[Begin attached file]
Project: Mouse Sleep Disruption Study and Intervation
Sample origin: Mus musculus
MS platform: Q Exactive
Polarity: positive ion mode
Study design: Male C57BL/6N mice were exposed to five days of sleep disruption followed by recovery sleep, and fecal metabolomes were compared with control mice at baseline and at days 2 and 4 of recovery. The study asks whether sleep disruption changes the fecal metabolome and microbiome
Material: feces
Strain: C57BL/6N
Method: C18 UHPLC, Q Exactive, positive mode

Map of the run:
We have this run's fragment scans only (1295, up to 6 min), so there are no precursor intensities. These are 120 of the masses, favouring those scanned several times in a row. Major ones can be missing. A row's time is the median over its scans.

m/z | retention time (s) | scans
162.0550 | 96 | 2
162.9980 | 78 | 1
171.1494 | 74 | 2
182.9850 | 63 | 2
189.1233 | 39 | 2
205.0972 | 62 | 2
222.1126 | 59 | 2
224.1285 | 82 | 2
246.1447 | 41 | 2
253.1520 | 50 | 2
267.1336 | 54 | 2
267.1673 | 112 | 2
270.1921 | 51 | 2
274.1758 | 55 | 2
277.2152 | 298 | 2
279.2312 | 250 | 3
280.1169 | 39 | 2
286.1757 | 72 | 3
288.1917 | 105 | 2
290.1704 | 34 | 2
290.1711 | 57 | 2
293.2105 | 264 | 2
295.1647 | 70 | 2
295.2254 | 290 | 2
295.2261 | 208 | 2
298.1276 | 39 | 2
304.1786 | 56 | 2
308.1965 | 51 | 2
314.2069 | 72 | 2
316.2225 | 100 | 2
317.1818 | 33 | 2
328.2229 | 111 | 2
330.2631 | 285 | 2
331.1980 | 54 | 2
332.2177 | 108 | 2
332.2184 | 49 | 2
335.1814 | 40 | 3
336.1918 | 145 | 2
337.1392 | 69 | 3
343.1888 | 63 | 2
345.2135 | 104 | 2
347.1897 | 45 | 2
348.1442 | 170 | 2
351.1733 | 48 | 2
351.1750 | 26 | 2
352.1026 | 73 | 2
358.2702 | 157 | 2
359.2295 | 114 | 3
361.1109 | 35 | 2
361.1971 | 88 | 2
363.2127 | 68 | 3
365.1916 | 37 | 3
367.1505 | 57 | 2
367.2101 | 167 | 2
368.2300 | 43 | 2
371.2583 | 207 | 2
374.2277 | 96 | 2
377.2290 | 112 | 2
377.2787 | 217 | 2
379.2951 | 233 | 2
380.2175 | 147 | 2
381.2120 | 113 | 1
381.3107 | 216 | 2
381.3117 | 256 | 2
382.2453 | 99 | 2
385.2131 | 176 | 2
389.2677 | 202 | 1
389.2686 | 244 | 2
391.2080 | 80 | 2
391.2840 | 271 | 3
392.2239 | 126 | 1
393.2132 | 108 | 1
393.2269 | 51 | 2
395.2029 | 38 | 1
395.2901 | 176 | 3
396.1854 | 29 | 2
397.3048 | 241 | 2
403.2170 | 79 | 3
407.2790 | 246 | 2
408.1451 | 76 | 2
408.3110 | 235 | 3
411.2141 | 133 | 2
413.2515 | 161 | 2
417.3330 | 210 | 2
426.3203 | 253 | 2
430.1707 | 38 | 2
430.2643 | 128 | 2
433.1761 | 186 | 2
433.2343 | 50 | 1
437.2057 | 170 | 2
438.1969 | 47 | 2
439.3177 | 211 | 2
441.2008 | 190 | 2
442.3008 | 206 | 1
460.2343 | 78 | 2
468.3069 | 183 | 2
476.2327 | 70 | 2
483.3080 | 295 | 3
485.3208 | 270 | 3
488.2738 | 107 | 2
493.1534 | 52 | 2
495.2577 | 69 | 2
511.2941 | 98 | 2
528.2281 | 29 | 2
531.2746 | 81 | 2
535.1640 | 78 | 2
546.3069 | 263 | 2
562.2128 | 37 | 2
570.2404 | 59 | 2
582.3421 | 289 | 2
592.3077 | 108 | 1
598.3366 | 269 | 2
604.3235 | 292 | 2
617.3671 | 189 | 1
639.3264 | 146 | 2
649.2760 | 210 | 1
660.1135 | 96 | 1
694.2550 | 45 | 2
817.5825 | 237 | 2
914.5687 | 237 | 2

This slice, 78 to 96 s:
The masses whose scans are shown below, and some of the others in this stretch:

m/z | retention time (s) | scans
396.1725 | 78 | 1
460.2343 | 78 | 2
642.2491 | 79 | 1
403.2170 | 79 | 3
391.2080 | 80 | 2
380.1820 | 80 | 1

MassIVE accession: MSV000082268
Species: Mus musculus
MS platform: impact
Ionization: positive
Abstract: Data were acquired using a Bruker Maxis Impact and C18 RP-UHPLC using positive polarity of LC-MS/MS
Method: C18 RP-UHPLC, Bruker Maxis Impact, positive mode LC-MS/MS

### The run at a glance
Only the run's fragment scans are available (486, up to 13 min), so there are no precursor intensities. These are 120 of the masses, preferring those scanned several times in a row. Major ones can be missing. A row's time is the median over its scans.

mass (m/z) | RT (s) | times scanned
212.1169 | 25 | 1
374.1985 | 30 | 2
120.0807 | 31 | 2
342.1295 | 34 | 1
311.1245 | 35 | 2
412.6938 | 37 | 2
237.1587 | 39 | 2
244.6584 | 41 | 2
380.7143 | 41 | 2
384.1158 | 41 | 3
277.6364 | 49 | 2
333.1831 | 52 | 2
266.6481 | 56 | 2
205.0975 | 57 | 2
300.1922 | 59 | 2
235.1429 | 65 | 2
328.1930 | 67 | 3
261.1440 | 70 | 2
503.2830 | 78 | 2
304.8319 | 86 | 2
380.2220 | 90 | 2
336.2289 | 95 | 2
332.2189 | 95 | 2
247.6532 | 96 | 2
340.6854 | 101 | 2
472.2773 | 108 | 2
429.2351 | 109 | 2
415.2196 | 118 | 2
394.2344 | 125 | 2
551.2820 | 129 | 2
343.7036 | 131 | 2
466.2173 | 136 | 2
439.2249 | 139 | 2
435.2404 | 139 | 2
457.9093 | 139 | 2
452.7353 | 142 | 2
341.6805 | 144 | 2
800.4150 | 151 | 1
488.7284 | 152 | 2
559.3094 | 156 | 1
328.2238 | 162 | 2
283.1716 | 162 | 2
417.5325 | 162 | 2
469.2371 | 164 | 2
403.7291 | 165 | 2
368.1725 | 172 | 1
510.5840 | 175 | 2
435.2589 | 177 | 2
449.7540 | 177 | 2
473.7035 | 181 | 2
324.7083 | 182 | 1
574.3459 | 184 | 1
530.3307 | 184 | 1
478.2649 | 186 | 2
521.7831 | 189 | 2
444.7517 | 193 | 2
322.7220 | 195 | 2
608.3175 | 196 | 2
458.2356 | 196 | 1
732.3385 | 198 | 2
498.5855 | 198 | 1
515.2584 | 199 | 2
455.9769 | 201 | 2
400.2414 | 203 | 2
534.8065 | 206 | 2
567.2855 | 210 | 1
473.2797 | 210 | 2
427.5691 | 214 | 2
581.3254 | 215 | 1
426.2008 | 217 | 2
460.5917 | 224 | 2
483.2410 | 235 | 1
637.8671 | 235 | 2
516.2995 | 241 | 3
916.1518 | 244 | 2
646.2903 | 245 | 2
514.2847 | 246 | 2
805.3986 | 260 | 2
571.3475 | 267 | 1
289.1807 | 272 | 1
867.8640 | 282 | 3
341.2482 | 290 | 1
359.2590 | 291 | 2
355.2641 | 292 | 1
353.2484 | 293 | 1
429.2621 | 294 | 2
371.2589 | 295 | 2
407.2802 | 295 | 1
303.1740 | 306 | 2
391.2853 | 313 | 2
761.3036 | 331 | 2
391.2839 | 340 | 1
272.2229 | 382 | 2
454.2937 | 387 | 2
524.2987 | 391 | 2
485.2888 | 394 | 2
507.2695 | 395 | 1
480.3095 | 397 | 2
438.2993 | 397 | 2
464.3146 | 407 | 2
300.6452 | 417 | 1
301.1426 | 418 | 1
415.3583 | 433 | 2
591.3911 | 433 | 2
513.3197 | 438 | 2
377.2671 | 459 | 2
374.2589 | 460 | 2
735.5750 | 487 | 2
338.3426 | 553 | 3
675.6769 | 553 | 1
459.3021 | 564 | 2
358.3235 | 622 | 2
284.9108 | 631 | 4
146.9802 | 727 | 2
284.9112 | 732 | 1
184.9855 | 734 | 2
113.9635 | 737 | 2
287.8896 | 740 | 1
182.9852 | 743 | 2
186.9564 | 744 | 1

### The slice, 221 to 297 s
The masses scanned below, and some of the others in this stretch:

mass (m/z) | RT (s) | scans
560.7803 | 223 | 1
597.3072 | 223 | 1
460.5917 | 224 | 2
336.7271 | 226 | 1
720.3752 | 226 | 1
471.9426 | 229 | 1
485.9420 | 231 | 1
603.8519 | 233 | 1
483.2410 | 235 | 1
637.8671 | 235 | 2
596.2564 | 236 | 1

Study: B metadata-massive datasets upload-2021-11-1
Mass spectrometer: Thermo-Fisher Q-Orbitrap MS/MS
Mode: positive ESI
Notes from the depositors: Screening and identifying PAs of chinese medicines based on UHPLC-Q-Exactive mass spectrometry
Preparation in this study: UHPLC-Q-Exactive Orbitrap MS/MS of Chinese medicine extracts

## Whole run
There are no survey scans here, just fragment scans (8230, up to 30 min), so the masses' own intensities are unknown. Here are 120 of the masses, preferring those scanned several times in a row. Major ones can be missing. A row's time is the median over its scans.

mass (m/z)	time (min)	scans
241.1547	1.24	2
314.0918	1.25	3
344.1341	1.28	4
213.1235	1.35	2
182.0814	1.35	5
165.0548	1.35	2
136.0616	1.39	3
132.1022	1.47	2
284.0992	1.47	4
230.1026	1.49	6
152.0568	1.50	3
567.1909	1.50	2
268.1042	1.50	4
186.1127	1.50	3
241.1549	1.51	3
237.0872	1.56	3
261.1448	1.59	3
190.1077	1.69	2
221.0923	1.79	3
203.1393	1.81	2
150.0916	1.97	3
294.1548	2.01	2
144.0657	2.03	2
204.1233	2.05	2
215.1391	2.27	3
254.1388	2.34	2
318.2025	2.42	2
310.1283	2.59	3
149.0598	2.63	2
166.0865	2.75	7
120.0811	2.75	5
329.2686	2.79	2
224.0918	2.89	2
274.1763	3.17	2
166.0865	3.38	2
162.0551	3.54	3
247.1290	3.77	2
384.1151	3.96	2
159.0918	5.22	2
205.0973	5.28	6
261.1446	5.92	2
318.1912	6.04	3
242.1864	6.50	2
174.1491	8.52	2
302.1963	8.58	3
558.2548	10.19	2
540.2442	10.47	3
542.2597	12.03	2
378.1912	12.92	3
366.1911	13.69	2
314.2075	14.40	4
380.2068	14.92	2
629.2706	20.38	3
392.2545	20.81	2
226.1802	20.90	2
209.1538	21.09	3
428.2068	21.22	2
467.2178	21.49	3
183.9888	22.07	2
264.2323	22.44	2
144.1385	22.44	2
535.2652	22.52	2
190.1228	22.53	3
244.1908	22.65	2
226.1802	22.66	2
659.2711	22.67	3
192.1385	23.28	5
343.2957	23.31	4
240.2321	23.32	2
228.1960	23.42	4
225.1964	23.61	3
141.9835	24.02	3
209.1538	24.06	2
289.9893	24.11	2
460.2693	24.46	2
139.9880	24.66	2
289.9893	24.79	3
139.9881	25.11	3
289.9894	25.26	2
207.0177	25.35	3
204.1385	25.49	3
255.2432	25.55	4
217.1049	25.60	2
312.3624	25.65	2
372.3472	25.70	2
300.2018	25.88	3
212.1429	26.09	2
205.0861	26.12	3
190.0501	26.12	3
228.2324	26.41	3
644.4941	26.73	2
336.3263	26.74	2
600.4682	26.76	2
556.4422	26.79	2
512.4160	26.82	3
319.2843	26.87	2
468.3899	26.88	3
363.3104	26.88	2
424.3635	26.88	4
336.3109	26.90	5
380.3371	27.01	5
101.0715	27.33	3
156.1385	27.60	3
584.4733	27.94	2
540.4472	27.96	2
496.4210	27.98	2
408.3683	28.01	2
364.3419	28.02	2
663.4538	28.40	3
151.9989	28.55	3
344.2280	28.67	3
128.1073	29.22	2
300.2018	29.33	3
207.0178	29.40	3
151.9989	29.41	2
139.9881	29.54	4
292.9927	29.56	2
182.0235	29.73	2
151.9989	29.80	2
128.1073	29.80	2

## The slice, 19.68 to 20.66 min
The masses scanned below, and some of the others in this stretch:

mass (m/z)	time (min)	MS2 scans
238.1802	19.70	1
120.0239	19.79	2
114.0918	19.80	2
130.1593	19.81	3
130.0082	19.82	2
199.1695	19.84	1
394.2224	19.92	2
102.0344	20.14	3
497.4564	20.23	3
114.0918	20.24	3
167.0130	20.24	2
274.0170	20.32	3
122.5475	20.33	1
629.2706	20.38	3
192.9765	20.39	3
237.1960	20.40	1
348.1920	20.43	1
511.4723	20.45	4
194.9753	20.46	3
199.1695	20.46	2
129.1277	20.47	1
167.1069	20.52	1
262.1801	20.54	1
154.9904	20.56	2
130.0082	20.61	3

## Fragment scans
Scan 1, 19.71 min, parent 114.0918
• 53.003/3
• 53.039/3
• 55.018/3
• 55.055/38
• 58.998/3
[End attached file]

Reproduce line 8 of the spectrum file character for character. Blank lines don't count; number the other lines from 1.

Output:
Method: C18 UHPLC, Q Exactive, positive mode